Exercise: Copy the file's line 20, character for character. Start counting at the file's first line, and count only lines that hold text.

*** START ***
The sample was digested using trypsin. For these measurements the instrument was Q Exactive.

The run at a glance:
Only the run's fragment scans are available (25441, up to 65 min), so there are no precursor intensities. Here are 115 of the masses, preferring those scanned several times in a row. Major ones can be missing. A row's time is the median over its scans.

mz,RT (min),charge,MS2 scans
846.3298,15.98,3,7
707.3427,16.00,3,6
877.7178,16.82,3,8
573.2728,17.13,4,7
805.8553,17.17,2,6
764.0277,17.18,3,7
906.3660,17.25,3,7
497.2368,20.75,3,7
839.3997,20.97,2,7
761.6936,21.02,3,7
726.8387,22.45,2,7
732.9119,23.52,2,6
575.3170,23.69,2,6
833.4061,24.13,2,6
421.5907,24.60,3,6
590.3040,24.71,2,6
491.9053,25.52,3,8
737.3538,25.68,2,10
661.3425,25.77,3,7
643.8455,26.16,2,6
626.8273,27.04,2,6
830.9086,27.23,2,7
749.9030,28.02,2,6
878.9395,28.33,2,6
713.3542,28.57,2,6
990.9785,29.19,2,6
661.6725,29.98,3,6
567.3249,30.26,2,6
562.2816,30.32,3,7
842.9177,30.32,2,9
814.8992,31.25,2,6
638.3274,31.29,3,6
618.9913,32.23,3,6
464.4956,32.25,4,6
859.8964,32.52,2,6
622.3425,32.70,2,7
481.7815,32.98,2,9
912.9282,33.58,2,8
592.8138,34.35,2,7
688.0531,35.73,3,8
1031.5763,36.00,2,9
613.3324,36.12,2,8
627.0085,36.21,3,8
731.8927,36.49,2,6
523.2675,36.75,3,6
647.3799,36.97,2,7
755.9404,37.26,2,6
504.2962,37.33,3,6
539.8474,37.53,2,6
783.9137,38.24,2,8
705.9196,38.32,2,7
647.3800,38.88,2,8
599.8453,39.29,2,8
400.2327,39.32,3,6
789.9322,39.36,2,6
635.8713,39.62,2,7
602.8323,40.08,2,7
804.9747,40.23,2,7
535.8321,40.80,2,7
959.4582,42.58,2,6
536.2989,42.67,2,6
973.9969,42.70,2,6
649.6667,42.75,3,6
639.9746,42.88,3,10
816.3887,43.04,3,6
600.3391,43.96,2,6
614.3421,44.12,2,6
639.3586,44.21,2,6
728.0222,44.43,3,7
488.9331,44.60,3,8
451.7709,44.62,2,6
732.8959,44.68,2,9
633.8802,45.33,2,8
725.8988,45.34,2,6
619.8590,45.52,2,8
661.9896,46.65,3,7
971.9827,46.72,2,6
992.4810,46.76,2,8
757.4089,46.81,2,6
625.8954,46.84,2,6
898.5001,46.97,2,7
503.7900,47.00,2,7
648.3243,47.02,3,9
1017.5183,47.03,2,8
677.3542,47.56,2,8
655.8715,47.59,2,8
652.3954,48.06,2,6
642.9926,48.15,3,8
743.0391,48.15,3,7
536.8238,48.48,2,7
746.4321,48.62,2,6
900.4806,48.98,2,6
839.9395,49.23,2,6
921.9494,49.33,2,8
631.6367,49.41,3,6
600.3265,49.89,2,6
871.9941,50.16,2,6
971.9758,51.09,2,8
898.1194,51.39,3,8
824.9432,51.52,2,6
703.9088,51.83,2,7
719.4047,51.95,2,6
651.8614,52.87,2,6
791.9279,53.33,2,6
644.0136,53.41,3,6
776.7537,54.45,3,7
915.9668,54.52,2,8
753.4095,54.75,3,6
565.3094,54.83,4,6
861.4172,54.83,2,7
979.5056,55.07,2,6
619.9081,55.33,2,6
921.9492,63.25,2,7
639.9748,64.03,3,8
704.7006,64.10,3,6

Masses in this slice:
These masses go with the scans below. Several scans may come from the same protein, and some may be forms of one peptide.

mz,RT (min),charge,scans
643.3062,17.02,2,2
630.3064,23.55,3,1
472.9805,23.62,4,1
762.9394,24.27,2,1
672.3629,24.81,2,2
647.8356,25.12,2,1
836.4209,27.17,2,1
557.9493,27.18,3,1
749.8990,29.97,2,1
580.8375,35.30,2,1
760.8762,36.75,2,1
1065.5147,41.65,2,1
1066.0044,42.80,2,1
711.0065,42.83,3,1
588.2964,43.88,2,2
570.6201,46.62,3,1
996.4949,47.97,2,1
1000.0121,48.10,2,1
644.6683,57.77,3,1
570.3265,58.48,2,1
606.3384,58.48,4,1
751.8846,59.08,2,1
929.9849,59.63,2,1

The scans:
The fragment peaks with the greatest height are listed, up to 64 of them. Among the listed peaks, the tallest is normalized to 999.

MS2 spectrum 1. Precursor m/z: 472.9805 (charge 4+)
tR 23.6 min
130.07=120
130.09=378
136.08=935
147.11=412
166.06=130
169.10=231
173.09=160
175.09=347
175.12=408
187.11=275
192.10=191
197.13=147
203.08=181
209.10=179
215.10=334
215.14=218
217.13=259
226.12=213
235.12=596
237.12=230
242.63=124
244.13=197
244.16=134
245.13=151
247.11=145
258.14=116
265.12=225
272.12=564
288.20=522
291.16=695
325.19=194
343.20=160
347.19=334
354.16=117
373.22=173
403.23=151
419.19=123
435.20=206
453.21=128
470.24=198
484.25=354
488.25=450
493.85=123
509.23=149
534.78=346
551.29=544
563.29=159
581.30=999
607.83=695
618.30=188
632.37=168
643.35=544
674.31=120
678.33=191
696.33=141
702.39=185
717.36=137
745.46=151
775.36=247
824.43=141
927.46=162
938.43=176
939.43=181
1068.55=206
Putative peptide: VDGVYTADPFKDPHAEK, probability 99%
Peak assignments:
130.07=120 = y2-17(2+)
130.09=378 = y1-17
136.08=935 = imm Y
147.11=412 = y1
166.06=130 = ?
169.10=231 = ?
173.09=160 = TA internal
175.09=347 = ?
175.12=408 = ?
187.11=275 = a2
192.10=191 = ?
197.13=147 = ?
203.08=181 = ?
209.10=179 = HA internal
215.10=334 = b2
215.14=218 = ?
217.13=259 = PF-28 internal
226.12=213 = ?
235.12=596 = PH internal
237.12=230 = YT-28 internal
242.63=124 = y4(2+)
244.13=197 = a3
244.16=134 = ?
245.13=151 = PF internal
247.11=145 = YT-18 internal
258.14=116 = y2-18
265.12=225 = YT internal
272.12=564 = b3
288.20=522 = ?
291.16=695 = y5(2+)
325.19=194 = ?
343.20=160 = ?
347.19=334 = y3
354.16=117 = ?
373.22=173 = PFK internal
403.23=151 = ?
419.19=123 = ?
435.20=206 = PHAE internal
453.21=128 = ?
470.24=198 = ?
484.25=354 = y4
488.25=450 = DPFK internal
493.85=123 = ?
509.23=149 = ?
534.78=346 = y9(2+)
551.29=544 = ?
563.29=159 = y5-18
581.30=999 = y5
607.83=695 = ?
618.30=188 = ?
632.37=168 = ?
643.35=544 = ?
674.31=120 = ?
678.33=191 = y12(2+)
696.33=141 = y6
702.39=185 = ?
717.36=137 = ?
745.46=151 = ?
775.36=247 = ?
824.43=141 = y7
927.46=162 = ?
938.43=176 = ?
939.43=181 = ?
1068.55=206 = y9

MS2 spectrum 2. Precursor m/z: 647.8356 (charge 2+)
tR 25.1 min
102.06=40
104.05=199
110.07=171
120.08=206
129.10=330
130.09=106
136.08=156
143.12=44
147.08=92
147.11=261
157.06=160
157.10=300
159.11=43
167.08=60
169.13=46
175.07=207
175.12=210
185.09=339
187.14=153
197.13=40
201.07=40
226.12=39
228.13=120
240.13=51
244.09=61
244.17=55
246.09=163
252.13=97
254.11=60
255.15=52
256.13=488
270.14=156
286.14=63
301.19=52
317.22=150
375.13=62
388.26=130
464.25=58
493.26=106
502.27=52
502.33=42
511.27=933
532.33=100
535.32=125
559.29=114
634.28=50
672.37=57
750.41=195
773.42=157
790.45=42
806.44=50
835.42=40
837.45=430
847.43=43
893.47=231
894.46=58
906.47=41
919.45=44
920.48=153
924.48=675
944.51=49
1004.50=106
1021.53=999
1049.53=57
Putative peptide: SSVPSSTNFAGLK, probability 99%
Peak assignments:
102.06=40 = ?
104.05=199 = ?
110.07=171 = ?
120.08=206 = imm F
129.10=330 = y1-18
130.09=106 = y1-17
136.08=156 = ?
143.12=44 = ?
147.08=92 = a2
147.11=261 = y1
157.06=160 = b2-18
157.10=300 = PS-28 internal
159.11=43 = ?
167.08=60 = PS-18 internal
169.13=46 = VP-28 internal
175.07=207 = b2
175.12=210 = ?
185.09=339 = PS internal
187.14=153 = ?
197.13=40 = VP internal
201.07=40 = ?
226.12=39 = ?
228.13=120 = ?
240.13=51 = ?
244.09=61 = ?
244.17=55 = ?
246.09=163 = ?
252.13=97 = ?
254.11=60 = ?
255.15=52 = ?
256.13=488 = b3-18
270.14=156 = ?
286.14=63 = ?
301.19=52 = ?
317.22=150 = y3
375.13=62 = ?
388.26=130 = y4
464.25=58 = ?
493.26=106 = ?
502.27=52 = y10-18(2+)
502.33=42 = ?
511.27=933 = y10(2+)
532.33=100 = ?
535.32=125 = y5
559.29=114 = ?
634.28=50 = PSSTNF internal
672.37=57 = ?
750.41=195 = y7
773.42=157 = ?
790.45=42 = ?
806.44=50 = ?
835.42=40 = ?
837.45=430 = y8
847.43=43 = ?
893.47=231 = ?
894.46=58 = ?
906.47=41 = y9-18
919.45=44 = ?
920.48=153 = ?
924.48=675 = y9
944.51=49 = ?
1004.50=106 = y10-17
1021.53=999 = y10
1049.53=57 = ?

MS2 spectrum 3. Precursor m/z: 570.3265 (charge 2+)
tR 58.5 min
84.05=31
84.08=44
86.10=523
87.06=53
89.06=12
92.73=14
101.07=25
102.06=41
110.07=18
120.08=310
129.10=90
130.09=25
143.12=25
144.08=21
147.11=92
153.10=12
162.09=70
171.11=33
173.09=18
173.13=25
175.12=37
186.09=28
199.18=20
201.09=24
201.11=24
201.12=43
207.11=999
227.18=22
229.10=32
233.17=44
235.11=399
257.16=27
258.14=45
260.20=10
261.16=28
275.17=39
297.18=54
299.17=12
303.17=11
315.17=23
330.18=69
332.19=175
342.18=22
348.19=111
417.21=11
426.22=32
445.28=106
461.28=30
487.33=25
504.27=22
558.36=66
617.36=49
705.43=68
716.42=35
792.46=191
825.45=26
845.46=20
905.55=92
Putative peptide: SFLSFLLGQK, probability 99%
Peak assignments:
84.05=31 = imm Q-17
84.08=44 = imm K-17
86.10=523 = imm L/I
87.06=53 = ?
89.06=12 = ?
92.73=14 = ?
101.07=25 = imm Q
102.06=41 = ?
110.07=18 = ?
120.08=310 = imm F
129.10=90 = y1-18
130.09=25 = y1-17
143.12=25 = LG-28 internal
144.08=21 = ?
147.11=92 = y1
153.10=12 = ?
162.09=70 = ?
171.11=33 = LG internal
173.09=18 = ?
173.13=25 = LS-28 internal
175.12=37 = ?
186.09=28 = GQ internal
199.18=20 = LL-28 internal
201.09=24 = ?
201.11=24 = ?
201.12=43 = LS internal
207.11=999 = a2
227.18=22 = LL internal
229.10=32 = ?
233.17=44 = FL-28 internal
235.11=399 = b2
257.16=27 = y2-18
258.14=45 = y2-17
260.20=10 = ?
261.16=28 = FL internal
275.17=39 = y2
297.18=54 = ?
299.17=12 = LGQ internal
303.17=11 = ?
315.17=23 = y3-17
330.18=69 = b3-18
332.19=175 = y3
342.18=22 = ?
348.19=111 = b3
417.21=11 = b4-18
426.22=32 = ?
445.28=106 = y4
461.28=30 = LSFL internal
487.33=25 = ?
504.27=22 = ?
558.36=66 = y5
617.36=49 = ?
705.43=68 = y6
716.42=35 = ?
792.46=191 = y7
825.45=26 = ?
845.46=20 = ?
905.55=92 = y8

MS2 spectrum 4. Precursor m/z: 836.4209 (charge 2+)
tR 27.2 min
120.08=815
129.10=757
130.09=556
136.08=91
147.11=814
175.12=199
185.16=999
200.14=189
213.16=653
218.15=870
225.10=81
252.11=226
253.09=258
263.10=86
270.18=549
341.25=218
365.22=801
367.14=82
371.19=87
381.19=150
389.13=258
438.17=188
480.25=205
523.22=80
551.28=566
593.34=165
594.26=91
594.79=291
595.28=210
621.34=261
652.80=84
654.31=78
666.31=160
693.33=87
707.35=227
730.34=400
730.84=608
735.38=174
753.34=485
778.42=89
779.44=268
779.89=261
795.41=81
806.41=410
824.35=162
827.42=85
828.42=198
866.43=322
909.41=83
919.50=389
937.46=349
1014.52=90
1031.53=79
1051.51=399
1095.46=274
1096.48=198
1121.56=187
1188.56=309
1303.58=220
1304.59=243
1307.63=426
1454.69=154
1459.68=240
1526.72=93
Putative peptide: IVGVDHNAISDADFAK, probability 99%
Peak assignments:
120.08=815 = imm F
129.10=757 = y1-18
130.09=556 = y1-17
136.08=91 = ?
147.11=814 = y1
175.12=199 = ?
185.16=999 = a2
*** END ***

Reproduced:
590.3040,24.71,2,6